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Monday, 27 September 2021

Louisville anti-racism protesters defy curfew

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Louisville anti-racism protesters defy curfew
Louisville anti-racism protesters defy curfew

[NFA] Demonstrators decried a grand jury decision not to charge three officers for killing Breonna Taylor, marching through the streets of Louisville despite a curfew.

This report produced by Zachary Goelman.

Activists in Louisville defied a citywide curfew Thursday (September 24) night protesting a grand jury's decision not charge three police officers with the death of a 26-year-old African-American paramedic named Breonna Taylor.

Taylor's case became a rallying cry for the police-reform movement.

Earlier on Thursday, Taylor's mother Tamika Palmer joined demonstrators at a memorial for her daughter in Louisville.

Taylor was shot and killed in a botched police raid at her apartment in March.

Three plainclothes cops broke down her door, executing what's known as a "no-knock" warrant, in search of drugs.

Taylor's boyfriend claims he believed the cops were intruders, and fired a gun at them.

The police returned fire, shooting Taylor five times.

A grand jury on Wendesday (September 22) found the cops' use of force was justified.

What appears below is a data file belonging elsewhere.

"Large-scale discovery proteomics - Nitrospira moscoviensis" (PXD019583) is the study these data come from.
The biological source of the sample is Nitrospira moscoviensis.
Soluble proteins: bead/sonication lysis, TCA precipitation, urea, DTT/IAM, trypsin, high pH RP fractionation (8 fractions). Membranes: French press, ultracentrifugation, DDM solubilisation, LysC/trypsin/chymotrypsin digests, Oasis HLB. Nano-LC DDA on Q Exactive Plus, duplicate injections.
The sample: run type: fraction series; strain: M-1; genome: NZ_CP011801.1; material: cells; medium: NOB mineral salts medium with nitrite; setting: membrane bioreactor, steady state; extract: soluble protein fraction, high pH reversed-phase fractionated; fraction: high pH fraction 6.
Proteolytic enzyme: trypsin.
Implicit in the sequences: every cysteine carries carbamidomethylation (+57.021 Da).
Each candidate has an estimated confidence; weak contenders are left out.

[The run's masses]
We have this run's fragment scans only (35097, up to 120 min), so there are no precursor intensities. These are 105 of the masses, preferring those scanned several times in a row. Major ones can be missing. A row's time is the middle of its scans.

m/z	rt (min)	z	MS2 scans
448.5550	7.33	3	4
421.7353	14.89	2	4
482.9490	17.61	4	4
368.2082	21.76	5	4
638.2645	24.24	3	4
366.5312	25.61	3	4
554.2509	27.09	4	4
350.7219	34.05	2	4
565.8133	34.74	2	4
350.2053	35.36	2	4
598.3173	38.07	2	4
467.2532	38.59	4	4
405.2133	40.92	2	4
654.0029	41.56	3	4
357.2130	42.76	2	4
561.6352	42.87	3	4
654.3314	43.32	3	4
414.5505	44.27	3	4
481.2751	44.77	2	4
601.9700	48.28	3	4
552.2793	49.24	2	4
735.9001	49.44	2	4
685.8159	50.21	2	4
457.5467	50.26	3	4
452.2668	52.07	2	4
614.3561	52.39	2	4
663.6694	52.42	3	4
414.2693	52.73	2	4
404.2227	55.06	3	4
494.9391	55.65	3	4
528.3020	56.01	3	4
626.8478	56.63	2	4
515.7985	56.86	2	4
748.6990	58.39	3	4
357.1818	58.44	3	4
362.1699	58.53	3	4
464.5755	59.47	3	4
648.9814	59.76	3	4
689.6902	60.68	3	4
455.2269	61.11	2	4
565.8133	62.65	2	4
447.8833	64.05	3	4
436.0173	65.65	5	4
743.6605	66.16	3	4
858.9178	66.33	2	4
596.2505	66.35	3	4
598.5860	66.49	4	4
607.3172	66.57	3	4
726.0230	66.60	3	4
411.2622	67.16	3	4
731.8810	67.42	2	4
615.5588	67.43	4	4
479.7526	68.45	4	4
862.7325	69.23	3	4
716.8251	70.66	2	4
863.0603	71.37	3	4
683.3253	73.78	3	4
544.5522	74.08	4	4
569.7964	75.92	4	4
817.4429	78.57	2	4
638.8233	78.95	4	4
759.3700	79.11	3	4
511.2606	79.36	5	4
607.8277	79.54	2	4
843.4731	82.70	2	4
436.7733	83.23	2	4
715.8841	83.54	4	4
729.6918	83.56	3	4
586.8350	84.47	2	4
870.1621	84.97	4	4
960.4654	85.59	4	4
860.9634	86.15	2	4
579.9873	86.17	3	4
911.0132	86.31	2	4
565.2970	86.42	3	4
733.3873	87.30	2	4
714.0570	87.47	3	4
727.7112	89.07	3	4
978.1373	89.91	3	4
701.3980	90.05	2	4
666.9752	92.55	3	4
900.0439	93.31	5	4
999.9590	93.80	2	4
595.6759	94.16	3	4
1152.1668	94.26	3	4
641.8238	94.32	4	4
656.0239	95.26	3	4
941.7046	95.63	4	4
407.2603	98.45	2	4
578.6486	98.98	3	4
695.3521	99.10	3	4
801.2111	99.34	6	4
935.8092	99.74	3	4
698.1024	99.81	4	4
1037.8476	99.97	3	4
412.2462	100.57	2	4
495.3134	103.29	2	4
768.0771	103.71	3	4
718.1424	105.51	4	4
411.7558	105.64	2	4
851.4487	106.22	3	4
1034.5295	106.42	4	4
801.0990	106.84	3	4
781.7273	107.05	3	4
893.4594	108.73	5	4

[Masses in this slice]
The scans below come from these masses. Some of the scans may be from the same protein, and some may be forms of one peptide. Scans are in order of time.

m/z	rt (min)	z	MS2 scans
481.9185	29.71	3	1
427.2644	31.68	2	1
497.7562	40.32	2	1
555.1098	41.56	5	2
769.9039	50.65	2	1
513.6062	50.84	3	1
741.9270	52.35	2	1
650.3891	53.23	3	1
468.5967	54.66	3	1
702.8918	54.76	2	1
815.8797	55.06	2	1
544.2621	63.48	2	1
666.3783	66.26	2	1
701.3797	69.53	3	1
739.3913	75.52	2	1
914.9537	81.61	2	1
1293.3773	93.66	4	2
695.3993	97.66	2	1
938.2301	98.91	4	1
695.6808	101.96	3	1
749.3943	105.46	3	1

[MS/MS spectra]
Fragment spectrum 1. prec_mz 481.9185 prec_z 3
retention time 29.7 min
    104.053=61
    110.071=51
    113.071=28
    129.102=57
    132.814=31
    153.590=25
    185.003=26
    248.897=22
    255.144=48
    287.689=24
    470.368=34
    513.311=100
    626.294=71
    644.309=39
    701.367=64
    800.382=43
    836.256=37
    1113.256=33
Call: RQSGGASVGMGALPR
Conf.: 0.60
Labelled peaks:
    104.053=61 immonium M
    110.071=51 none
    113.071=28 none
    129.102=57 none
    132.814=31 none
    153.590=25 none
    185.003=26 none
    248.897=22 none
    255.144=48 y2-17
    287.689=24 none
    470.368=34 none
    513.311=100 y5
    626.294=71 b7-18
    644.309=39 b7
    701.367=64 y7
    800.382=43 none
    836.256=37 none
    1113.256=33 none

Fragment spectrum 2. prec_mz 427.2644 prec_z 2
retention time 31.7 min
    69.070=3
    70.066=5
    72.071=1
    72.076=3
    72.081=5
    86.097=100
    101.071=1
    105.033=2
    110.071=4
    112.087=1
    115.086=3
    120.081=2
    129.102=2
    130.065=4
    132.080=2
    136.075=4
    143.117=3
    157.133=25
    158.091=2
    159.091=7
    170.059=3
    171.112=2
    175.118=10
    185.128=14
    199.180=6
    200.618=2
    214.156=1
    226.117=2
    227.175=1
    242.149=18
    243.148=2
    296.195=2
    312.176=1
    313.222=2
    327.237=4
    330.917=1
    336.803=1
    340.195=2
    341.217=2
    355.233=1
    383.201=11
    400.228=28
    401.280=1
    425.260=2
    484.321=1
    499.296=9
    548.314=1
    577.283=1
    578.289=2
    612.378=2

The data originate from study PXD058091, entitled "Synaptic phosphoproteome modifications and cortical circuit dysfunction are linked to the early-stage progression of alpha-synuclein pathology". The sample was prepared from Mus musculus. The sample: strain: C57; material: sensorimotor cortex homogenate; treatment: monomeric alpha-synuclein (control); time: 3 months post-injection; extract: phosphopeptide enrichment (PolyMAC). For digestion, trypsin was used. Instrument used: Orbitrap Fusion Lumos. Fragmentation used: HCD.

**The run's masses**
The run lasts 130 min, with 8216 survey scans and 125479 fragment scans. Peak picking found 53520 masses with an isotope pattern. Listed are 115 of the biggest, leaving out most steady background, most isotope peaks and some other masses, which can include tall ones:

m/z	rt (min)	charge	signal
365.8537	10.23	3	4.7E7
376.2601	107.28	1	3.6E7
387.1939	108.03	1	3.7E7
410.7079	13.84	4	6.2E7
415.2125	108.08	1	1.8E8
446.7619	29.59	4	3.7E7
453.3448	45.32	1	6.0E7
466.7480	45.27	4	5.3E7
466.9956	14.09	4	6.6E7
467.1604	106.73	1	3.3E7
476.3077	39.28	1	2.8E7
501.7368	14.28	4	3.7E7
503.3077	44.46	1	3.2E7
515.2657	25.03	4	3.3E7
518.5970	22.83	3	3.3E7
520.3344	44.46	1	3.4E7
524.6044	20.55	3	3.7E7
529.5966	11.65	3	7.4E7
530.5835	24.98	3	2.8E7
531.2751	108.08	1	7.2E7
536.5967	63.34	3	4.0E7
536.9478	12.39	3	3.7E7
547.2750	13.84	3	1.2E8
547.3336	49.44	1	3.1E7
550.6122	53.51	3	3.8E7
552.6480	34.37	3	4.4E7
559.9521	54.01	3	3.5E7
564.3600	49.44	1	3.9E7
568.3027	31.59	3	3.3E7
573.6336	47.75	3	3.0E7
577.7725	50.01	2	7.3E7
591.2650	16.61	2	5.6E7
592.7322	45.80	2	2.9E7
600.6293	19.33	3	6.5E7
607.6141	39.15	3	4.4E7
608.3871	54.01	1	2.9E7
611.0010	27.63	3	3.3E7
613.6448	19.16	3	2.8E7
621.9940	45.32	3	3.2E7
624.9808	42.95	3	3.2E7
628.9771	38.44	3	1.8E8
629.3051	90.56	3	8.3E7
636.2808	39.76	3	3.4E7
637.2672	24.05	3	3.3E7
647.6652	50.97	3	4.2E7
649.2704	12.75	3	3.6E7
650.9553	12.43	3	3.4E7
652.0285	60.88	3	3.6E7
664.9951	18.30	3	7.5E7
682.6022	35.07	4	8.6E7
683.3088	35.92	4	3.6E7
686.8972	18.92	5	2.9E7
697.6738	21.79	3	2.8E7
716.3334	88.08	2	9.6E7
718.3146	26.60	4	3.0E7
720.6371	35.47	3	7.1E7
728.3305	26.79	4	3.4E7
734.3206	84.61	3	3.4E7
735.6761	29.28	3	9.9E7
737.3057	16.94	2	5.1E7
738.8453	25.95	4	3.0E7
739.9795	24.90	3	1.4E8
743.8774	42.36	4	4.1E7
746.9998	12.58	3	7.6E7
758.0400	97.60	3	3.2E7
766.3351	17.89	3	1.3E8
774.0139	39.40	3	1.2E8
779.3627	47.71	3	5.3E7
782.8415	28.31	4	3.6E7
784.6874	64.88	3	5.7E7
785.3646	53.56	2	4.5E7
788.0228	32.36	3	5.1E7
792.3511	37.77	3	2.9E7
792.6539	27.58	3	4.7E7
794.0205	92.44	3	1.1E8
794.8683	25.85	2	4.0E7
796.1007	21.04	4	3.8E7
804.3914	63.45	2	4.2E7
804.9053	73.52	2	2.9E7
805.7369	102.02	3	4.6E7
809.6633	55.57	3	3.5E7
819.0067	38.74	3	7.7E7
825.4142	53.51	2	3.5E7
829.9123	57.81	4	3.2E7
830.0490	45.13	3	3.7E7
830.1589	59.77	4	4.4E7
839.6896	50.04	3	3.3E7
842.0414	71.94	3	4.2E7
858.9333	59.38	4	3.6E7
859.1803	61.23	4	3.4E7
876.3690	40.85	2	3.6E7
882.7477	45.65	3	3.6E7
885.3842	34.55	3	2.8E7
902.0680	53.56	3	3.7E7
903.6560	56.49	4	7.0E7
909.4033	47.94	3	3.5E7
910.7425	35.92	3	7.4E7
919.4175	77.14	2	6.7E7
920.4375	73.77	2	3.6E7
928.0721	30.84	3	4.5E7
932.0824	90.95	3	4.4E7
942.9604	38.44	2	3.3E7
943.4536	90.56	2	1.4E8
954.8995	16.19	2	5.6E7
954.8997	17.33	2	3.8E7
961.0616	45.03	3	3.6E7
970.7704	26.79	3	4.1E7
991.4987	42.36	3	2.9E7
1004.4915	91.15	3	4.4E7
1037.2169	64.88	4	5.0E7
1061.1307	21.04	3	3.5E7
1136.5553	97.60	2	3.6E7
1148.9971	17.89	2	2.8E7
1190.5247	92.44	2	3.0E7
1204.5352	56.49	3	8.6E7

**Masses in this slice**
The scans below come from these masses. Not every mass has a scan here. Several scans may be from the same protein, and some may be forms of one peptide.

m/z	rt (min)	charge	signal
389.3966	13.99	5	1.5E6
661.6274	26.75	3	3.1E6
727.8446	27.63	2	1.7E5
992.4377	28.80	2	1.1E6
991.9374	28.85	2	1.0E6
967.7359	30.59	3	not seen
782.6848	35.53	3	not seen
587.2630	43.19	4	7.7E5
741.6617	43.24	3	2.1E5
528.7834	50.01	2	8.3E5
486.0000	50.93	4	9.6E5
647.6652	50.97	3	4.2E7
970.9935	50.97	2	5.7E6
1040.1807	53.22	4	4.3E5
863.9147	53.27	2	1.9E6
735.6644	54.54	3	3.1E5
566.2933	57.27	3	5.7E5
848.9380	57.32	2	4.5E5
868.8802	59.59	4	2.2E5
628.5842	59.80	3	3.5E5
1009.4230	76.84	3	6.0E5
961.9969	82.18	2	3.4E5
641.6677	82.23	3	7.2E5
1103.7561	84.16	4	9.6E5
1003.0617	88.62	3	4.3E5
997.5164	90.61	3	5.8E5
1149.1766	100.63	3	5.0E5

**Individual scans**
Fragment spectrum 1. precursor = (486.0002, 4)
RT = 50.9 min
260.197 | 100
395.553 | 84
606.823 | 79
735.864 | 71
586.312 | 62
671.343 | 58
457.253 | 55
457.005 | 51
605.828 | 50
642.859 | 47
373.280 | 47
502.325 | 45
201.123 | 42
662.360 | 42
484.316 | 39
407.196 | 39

Two of the officers involved have been placed on administrative duties.

A third was dismissed and charged Wednesday with wanton endangerment after investigators said bullets he fired went through a wall into a neighboring apartment.

Residents here say the decision denies Breonna justice.

"I expected them to really get locked up.

I really thought they were going to get locked up." "Because it was only one officer that got charged.

And they came as a group.

They came together.." Louisville has agreed to pay $12 million to Taylor’s family to settle a wrongful-death lawsuit.

As a curfew went into effect after dark here and police declared an unlawful assembly, a group of 200 to 300 protesters who had marched through the city for hours retreated to the grounds of the First Unitarian Church, which opened its doors to the activists.

"The Unitarian Church is a believer in social justice and equality.

And we work hard, we work, it's just a part of our mission and principals to help people who need help." Taylor's death and the grand jury decision sparked nationwide condemnation.

On Thursday night protesters also took to the streets in St.

Louis, in Seattle, and in Sacramento.

Demonstrators rallied in New York City, Los Angeles, Baltimore, Rochester and in Philadelphia.

Organizers are preparing for more demonstrations Friday night.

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